She will be recognized at a ceremony today at the Forestry Commission’s Environmental Education Center at Harbison State Forest (5600 Broad River Rd., Columbia) at 11:00 am. Many other nominees will attend as well so they too can be recognized for their dedication to our natural world.
 
“We’re thrilled to present Dr. DeCoursey this award for her selflessness, leadership, and vision,” the Forestry Commission’s Sabin added.
 
The S.C. General Assembly established the S.C. Environmental Awareness Award in 1992. It’s now in its 19th year recognizing outstanding contributions made toward the protection, conservation and improvement of South Carolina’s natural resources.



FOR IMMEDIATE RELEASE
April 13, 2012

S.C. Sea Grant-nominated Students Awarded Knauss Fellowships
Contact:
Susan Ferris Hill, (843) 953-2078 or susan.ferris.hill@scseagrant.org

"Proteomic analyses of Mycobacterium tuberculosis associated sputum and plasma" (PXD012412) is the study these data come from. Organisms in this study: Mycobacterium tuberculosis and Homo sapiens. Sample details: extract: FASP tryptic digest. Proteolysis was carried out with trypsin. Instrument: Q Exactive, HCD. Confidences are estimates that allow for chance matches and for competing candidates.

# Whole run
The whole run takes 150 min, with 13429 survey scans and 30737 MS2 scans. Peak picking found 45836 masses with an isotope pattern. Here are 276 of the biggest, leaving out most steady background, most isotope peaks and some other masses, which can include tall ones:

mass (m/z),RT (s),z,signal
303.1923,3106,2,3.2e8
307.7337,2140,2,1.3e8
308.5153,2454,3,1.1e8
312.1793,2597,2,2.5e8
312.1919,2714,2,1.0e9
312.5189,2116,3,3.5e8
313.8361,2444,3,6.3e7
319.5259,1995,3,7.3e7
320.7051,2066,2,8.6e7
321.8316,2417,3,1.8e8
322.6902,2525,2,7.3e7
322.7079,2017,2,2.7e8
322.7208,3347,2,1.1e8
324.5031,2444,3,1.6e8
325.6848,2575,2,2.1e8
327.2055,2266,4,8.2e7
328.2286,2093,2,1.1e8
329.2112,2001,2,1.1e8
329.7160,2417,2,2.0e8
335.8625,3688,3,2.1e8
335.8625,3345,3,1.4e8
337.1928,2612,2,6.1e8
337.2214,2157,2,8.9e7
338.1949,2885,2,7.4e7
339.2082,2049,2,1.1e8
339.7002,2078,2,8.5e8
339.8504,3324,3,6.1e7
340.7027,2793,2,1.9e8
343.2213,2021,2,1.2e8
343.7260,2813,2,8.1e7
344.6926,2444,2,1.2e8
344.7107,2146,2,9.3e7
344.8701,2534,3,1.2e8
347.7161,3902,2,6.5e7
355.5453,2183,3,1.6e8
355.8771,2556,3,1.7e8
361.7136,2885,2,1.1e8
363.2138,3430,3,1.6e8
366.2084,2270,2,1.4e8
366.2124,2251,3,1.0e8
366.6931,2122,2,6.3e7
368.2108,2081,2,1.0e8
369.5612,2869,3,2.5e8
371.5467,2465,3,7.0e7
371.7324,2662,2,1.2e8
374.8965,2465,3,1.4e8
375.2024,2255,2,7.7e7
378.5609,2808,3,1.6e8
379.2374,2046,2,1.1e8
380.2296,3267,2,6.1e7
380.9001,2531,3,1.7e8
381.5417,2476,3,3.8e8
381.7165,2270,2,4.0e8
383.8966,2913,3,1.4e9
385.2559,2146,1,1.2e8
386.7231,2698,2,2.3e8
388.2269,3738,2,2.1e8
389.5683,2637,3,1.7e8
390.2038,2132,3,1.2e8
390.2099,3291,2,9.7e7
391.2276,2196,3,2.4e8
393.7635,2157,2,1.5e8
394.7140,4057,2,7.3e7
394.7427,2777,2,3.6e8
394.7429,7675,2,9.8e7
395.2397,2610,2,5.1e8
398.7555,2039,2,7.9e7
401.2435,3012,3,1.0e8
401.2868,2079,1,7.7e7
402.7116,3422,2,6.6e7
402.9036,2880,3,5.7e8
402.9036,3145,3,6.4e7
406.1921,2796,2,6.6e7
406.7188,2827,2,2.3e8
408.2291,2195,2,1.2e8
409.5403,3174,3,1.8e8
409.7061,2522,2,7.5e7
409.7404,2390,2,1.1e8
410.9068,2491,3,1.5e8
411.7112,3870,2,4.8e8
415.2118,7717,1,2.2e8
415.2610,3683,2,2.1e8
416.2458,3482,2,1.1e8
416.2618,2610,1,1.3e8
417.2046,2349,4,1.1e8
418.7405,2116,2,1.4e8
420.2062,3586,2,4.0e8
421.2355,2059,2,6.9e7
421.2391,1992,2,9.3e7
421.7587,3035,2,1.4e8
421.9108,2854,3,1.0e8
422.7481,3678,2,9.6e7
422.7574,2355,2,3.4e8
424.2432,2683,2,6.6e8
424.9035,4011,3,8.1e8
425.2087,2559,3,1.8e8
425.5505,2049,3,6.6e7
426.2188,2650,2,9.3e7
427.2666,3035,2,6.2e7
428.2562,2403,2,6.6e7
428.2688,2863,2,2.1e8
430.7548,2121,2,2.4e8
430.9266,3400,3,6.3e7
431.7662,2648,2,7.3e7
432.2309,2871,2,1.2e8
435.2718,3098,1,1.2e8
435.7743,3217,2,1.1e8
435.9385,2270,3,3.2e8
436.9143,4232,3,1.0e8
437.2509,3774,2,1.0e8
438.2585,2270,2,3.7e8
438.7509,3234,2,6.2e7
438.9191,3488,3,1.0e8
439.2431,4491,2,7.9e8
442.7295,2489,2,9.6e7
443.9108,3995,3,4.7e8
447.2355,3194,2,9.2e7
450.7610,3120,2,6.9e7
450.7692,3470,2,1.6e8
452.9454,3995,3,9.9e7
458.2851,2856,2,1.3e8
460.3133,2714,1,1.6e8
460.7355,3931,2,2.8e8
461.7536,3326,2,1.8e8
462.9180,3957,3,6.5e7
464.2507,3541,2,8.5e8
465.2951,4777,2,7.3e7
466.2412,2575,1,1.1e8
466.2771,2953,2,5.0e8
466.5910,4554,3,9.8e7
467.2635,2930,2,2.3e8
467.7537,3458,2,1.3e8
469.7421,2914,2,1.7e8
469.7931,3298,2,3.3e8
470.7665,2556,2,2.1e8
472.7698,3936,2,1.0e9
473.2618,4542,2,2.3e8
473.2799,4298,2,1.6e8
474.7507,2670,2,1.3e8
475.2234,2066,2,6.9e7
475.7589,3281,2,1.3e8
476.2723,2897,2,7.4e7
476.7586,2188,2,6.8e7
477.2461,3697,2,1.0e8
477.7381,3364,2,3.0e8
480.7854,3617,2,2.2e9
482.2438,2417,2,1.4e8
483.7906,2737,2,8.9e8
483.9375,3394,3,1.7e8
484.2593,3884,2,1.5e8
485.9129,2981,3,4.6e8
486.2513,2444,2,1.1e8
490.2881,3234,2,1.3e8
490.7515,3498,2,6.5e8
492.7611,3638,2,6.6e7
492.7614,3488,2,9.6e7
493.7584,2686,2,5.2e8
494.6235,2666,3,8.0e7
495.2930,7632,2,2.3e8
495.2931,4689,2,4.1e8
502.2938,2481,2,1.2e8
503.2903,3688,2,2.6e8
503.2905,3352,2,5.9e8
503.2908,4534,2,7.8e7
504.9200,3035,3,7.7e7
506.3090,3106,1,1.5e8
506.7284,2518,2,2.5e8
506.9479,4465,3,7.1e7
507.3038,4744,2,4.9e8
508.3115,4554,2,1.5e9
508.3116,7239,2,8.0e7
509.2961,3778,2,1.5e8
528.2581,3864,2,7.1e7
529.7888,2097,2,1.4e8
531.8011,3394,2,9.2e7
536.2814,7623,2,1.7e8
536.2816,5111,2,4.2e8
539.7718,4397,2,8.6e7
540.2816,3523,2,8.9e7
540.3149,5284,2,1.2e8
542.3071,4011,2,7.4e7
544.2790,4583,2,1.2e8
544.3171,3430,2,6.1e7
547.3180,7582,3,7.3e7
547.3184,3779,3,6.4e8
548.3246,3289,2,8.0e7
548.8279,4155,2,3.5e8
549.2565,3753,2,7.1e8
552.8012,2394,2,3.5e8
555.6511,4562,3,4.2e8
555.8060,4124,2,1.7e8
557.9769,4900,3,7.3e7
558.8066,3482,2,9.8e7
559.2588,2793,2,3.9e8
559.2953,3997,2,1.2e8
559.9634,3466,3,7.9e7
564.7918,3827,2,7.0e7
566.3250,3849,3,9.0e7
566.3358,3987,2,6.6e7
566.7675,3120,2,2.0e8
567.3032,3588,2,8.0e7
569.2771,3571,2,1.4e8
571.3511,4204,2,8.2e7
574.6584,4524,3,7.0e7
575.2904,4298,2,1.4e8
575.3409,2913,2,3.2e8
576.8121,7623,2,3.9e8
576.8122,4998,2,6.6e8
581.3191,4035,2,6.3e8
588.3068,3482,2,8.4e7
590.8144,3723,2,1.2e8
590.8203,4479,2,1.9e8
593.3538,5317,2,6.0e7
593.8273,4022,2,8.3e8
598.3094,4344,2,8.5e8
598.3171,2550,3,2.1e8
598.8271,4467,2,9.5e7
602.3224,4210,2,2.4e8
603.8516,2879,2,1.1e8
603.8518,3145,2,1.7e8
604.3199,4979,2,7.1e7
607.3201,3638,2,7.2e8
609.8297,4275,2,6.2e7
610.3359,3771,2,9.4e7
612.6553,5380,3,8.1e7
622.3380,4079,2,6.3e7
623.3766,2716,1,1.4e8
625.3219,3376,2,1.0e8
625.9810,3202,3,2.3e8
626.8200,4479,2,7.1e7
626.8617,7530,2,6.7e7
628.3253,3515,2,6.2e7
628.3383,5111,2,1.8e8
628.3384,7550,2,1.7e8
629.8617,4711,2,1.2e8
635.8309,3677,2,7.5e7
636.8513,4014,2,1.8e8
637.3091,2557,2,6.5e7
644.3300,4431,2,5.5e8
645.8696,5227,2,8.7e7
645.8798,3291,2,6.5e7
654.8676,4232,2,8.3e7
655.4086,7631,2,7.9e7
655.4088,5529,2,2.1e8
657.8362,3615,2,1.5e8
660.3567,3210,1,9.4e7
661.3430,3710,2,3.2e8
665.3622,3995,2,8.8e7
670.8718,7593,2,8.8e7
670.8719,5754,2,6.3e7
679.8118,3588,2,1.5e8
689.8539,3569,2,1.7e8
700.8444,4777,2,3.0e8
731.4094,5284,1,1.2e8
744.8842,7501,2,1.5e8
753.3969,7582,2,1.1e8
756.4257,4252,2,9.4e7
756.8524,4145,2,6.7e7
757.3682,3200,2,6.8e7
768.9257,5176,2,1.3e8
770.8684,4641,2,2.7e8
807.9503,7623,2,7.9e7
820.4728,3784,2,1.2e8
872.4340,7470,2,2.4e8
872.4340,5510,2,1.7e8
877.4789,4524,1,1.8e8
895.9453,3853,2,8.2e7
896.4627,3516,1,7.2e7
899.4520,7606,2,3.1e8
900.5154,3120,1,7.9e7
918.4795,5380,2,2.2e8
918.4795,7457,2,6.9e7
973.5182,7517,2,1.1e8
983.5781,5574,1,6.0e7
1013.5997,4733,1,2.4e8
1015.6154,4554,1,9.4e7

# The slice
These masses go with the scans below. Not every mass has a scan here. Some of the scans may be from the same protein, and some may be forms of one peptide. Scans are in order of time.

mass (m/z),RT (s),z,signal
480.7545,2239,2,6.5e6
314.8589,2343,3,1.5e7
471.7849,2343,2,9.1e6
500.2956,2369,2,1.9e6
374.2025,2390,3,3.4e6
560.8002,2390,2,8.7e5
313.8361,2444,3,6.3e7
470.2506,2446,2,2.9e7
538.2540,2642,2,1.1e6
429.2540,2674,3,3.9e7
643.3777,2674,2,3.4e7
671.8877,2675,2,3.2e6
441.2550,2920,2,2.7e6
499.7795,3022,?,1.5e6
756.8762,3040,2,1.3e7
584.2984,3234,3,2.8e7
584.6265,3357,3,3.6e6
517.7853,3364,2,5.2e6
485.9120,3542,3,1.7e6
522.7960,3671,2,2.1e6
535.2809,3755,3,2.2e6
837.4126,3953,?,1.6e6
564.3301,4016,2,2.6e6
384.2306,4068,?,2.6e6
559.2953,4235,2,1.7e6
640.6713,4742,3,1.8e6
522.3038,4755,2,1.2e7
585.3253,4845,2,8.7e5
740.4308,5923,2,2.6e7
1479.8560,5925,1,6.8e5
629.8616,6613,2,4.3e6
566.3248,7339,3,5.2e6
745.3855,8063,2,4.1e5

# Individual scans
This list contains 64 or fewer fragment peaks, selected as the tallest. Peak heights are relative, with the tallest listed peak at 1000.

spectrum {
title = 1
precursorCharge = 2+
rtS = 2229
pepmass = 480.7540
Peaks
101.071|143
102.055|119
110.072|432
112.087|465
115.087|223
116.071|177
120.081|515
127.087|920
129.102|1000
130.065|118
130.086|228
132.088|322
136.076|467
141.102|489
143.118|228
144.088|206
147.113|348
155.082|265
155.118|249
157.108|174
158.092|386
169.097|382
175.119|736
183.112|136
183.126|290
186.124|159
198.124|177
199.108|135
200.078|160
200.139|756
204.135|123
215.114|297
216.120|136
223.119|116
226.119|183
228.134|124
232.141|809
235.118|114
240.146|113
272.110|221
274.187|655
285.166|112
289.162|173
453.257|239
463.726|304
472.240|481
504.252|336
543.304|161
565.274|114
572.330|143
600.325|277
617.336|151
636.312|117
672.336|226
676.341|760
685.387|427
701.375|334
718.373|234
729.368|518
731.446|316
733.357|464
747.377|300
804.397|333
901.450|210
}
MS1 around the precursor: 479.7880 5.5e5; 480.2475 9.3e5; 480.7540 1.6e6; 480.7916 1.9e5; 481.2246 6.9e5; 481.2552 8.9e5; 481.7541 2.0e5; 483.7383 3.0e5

Melissa Whetzel, (843) 953-7752 or WhetzelM@cofc.edu

Jennifer BennettCharleston, S.C. — Two College of Charleston graduate students were recently selected as executive fellows in the 2012 class of the Dean John A. Knauss Marine Policy Fellowship. The S.C. Sea Grant Consortium nominated these students, who were then selected from a nationwide pool of over 100 candidates. The one-year paid fellowship places recipients in Washington, D.C., with hosts in the Legislative Branch, Executive Branch or an organization with an interest in the ocean or Great Lakes. "South Carolina higher education institutions consistently produce well-prepared graduate students who are ideal candidates for this highly competitive fellowship opportunity," said Rick DeVoe, executive director of the S.C. Sea Grant Consortium.